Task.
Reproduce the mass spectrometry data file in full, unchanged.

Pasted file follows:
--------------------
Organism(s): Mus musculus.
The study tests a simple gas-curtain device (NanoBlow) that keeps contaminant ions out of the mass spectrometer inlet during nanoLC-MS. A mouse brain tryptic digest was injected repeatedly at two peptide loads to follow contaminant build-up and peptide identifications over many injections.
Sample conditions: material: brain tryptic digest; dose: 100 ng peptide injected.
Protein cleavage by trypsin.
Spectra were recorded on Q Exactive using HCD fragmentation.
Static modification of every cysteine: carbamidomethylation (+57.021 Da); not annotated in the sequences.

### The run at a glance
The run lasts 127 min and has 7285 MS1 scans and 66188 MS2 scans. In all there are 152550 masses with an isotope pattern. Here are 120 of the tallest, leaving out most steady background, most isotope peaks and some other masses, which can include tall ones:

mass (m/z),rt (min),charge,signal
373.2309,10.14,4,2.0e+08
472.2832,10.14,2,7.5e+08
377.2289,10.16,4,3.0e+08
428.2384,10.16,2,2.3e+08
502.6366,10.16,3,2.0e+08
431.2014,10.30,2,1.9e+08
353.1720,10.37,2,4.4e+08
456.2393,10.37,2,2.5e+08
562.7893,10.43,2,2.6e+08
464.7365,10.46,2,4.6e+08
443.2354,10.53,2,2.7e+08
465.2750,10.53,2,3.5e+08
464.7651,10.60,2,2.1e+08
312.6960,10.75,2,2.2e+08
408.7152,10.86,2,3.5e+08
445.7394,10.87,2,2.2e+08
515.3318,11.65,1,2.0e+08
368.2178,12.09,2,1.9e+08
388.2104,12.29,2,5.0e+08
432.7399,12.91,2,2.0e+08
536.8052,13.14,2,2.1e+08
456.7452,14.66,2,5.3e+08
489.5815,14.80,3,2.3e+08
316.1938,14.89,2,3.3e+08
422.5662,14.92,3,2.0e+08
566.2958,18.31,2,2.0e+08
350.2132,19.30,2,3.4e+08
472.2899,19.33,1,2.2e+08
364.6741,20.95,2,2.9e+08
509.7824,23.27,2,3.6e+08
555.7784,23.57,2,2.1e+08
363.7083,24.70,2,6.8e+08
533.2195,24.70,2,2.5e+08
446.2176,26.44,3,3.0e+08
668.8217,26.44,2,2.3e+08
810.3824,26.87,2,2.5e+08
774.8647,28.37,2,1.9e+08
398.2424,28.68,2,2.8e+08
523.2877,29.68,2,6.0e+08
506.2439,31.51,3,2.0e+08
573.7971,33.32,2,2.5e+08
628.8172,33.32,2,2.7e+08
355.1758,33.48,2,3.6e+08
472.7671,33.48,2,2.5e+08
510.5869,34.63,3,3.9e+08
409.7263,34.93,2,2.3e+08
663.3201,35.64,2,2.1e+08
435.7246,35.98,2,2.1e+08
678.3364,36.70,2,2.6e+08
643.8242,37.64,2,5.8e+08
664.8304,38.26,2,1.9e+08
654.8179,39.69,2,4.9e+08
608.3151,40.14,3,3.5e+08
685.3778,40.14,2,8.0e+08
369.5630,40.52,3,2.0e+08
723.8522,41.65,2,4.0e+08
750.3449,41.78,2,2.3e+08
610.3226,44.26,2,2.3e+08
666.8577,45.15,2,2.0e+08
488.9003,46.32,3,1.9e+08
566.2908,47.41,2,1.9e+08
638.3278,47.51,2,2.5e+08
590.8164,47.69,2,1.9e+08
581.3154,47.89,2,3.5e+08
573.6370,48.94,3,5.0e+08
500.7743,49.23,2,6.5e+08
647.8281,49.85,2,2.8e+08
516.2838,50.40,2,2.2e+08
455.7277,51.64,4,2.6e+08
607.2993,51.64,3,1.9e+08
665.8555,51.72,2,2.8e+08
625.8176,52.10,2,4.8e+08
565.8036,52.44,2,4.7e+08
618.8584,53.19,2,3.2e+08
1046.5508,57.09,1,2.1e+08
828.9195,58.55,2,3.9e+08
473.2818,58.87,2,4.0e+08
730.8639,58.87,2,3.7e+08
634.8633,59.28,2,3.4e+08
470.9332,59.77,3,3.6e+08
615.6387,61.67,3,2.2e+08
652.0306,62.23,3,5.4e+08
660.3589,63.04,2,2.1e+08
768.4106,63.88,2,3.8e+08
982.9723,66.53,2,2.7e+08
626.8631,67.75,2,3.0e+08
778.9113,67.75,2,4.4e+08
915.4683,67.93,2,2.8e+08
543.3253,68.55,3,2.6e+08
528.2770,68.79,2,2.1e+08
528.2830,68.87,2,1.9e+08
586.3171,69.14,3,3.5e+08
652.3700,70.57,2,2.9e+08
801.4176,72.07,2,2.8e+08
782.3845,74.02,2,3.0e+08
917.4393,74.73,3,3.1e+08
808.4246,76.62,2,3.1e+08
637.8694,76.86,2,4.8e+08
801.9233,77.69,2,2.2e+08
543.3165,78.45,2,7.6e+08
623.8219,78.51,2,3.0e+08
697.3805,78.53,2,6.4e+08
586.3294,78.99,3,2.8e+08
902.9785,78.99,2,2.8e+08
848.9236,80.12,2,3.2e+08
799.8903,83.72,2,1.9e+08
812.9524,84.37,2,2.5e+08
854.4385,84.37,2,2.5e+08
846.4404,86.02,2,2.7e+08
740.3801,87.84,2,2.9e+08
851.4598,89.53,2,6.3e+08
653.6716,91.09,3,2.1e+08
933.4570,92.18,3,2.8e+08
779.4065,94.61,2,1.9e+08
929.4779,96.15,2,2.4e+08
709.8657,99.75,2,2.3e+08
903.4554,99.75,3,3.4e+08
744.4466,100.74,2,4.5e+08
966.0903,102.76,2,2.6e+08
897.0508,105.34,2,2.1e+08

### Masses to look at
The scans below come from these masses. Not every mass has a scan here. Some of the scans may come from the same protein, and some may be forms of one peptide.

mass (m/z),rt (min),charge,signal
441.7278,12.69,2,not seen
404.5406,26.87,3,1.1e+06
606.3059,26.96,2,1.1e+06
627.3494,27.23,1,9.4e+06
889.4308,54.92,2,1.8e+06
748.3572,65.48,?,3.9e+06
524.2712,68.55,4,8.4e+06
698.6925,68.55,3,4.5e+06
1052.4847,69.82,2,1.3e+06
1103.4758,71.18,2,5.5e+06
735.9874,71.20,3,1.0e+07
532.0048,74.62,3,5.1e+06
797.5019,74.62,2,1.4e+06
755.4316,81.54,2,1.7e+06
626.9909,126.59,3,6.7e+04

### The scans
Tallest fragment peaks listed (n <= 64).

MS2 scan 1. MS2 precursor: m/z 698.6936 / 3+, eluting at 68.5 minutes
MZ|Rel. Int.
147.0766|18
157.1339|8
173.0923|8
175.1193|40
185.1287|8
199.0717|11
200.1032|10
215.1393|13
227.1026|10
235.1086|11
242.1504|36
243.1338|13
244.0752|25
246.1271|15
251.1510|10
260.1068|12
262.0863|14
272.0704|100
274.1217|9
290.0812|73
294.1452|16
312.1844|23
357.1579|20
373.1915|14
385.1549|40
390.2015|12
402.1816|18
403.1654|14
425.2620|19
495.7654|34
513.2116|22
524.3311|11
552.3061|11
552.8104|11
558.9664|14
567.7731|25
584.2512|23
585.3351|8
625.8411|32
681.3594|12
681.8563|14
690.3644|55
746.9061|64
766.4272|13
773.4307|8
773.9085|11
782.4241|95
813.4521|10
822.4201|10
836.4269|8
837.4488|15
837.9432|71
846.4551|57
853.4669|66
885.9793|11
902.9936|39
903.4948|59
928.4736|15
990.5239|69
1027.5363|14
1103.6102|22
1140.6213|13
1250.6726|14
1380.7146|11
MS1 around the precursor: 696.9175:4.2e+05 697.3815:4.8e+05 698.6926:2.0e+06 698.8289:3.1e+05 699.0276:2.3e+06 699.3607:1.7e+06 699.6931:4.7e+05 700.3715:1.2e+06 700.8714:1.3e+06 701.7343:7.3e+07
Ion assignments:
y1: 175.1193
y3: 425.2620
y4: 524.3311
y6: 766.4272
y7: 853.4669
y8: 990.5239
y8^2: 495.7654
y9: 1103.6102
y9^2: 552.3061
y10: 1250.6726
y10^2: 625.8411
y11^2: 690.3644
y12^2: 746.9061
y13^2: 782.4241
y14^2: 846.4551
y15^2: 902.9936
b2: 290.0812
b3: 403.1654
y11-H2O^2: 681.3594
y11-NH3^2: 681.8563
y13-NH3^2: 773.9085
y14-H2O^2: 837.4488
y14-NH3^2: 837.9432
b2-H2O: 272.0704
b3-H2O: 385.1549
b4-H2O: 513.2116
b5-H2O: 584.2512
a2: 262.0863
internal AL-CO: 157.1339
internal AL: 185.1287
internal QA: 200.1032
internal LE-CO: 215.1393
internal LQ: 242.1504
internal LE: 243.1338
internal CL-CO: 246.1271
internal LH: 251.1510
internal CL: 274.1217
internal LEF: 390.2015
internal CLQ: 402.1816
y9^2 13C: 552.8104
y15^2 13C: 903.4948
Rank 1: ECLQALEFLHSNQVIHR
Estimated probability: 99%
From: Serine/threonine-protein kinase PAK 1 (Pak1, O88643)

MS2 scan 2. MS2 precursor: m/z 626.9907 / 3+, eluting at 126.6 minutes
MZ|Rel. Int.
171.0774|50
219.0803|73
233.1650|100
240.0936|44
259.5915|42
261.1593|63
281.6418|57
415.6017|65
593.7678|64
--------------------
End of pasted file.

Organism(s): Mus musculus.
The study tests a simple gas-curtain device (NanoBlow) that keeps contaminant ions out of the mass spectrometer inlet during nanoLC-MS. A mouse brain tryptic digest was injected repeatedly at two peptide loads to follow contaminant build-up and peptide identifications over many injections.
Sample conditions: material: brain tryptic digest; dose: 100 ng peptide injected.
Protein cleavage by trypsin.
Spectra were recorded on Q Exactive using HCD fragmentation.
Static modification of every cysteine: carbamidomethylation (+57.021 Da); not annotated in the sequences.

### The run at a glance
The run lasts 127 min and has 7285 MS1 scans and 66188 MS2 scans. In all there are 152550 masses with an isotope pattern. Here are 120 of the tallest, leaving out most steady background, most isotope peaks and some other masses, which can include tall ones:

mass (m/z),rt (min),charge,signal
373.2309,10.14,4,2.0e+08
472.2832,10.14,2,7.5e+08
377.2289,10.16,4,3.0e+08
428.2384,10.16,2,2.3e+08
502.6366,10.16,3,2.0e+08
431.2014,10.30,2,1.9e+08
353.1720,10.37,2,4.4e+08
456.2393,10.37,2,2.5e+08
562.7893,10.43,2,2.6e+08
464.7365,10.46,2,4.6e+08
443.2354,10.53,2,2.7e+08
465.2750,10.53,2,3.5e+08
464.7651,10.60,2,2.1e+08
312.6960,10.75,2,2.2e+08
408.7152,10.86,2,3.5e+08
445.7394,10.87,2,2.2e+08
515.3318,11.65,1,2.0e+08
368.2178,12.09,2,1.9e+08
388.2104,12.29,2,5.0e+08
432.7399,12.91,2,2.0e+08
536.8052,13.14,2,2.1e+08
456.7452,14.66,2,5.3e+08
489.5815,14.80,3,2.3e+08
316.1938,14.89,2,3.3e+08
422.5662,14.92,3,2.0e+08
566.2958,18.31,2,2.0e+08
350.2132,19.30,2,3.4e+08
472.2899,19.33,1,2.2e+08
364.6741,20.95,2,2.9e+08
509.7824,23.27,2,3.6e+08
555.7784,23.57,2,2.1e+08
363.7083,24.70,2,6.8e+08
533.2195,24.70,2,2.5e+08
446.2176,26.44,3,3.0e+08
668.8217,26.44,2,2.3e+08
810.3824,26.87,2,2.5e+08
774.8647,28.37,2,1.9e+08
398.2424,28.68,2,2.8e+08
523.2877,29.68,2,6.0e+08
506.2439,31.51,3,2.0e+08
573.7971,33.32,2,2.5e+08
628.8172,33.32,2,2.7e+08
355.1758,33.48,2,3.6e+08
472.7671,33.48,2,2.5e+08
510.5869,34.63,3,3.9e+08
409.7263,34.93,2,2.3e+08
663.3201,35.64,2,2.1e+08
435.7246,35.98,2,2.1e+08
678.3364,36.70,2,2.6e+08
643.8242,37.64,2,5.8e+08
664.8304,38.26,2,1.9e+08
654.8179,39.69,2,4.9e+08
608.3151,40.14,3,3.5e+08
685.3778,40.14,2,8.0e+08
369.5630,40.52,3,2.0e+08
723.8522,41.65,2,4.0e+08
750.3449,41.78,2,2.3e+08
610.3226,44.26,2,2.3e+08
666.8577,45.15,2,2.0e+08
488.9003,46.32,3,1.9e+08
566.2908,47.41,2,1.9e+08
638.3278,47.51,2,2.5e+08
590.8164,47.69,2,1.9e+08
581.3154,47.89,2,3.5e+08
573.6370,48.94,3,5.0e+08
500.7743,49.23,2,6.5e+08
647.8281,49.85,2,2.8e+08
516.2838,50.40,2,2.2e+08
455.7277,51.64,4,2.6e+08
607.2993,51.64,3,1.9e+08
665.8555,51.72,2,2.8e+08
625.8176,52.10,2,4.8e+08
565.8036,52.44,2,4.7e+08
618.8584,53.19,2,3.2e+08
1046.5508,57.09,1,2.1e+08
828.9195,58.55,2,3.9e+08
473.2818,58.87,2,4.0e+08
730.8639,58.87,2,3.7e+08
634.8633,59.28,2,3.4e+08
470.9332,59.77,3,3.6e+08
615.6387,61.67,3,2.2e+08
652.0306,62.23,3,5.4e+08
660.3589,63.04,2,2.1e+08
768.4106,63.88,2,3.8e+08
982.9723,66.53,2,2.7e+08
626.8631,67.75,2,3.0e+08
778.9113,67.75,2,4.4e+08
915.4683,67.93,2,2.8e+08
543.3253,68.55,3,2.6e+08
528.2770,68.79,2,2.1e+08
528.2830,68.87,2,1.9e+08
586.3171,69.14,3,3.5e+08
652.3700,70.57,2,2.9e+08
801.4176,72.07,2,2.8e+08
782.3845,74.02,2,3.0e+08
917.4393,74.73,3,3.1e+08
808.4246,76.62,2,3.1e+08
637.8694,76.86,2,4.8e+08
801.9233,77.69,2,2.2e+08
543.3165,78.45,2,7.6e+08
623.8219,78.51,2,3.0e+08
697.3805,78.53,2,6.4e+08
586.3294,78.99,3,2.8e+08
902.9785,78.99,2,2.8e+08
848.9236,80.12,2,3.2e+08
799.8903,83.72,2,1.9e+08
812.9524,84.37,2,2.5e+08
854.4385,84.37,2,2.5e+08
846.4404,86.02,2,2.7e+08
740.3801,87.84,2,2.9e+08
851.4598,89.53,2,6.3e+08
653.6716,91.09,3,2.1e+08
933.4570,92.18,3,2.8e+08
779.4065,94.61,2,1.9e+08
929.4779,96.15,2,2.4e+08
709.8657,99.75,2,2.3e+08
903.4554,99.75,3,3.4e+08
744.4466,100.74,2,4.5e+08
966.0903,102.76,2,2.6e+08
897.0508,105.34,2,2.1e+08

### Masses to look at
The scans below come from these masses. Not every mass has a scan here. Some of the scans may come from the same protein, and some may be forms of one peptide.

mass (m/z),rt (min),charge,signal
441.7278,12.69,2,not seen
404.5406,26.87,3,1.1e+06
606.3059,26.96,2,1.1e+06
627.3494,27.23,1,9.4e+06
889.4308,54.92,2,1.8e+06
748.3572,65.48,?,3.9e+06
524.2712,68.55,4,8.4e+06
698.6925,68.55,3,4.5e+06
1052.4847,69.82,2,1.3e+06
1103.4758,71.18,2,5.5e+06
735.9874,71.20,3,1.0e+07
532.0048,74.62,3,5.1e+06
797.5019,74.62,2,1.4e+06
755.4316,81.54,2,1.7e+06
626.9909,126.59,3,6.7e+04

### The scans
Tallest fragment peaks listed (n <= 64).

MS2 scan 1. MS2 precursor: m/z 698.6936 / 3+, eluting at 68.5 minutes
MZ|Rel. Int.
147.0766|18
157.1339|8
173.0923|8
175.1193|40
185.1287|8
199.0717|11
200.1032|10
215.1393|13
227.1026|10
235.1086|11
242.1504|36
243.1338|13
244.0752|25
246.1271|15
251.1510|10
260.1068|12
262.0863|14
272.0704|100
274.1217|9
290.0812|73
294.1452|16
312.1844|23
357.1579|20
373.1915|14
385.1549|40
390.2015|12
402.1816|18
403.1654|14
425.2620|19
495.7654|34
513.2116|22
524.3311|11
552.3061|11
552.8104|11
558.9664|14
567.7731|25
584.2512|23
585.3351|8
625.8411|32
681.3594|12
681.8563|14
690.3644|55
746.9061|64
766.4272|13
773.4307|8
773.9085|11
782.4241|95
813.4521|10
822.4201|10
836.4269|8
837.4488|15
837.9432|71
846.4551|57
853.4669|66
885.9793|11
902.9936|39
903.4948|59
928.4736|15
990.5239|69
1027.5363|14
1103.6102|22
1140.6213|13
1250.6726|14
1380.7146|11
MS1 around the precursor: 696.9175:4.2e+05 697.3815:4.8e+05 698.6926:2.0e+06 698.8289:3.1e+05 699.0276:2.3e+06 699.3607:1.7e+06 699.6931:4.7e+05 700.3715:1.2e+06 700.8714:1.3e+06 701.7343:7.3e+07
Ion assignments:
y1: 175.1193
y3: 425.2620
y4: 524.3311
y6: 766.4272
y7: 853.4669
y8: 990.5239
y8^2: 495.7654
y9: 1103.6102
y9^2: 552.3061
y10: 1250.6726
y10^2: 625.8411
y11^2: 690.3644
y12^2: 746.9061
y13^2: 782.4241
y14^2: 846.4551
y15^2: 902.9936
b2: 290.0812
b3: 403.1654
y11-H2O^2: 681.3594
y11-NH3^2: 681.8563
y13-NH3^2: 773.9085
y14-H2O^2: 837.4488
y14-NH3^2: 837.9432
b2-H2O: 272.0704
b3-H2O: 385.1549
b4-H2O: 513.2116
b5-H2O: 584.2512
a2: 262.0863
internal AL-CO: 157.1339
internal AL: 185.1287
internal QA: 200.1032
internal LE-CO: 215.1393
internal LQ: 242.1504
internal LE: 243.1338
internal CL-CO: 246.1271
internal LH: 251.1510
internal CL: 274.1217
internal LEF: 390.2015
internal CLQ: 402.1816
y9^2 13C: 552.8104
y15^2 13C: 903.4948
Rank 1: ECLQALEFLHSNQVIHR
Estimated probability: 99%
From: Serine/threonine-protein kinase PAK 1 (Pak1, O88643)

MS2 scan 2. MS2 precursor: m/z 626.9907 / 3+, eluting at 126.6 minutes
MZ|Rel. Int.
171.0774|50
219.0803|73
233.1650|100
240.0936|44
259.5915|42
261.1593|63
281.6418|57
415.6017|65
593.7678|64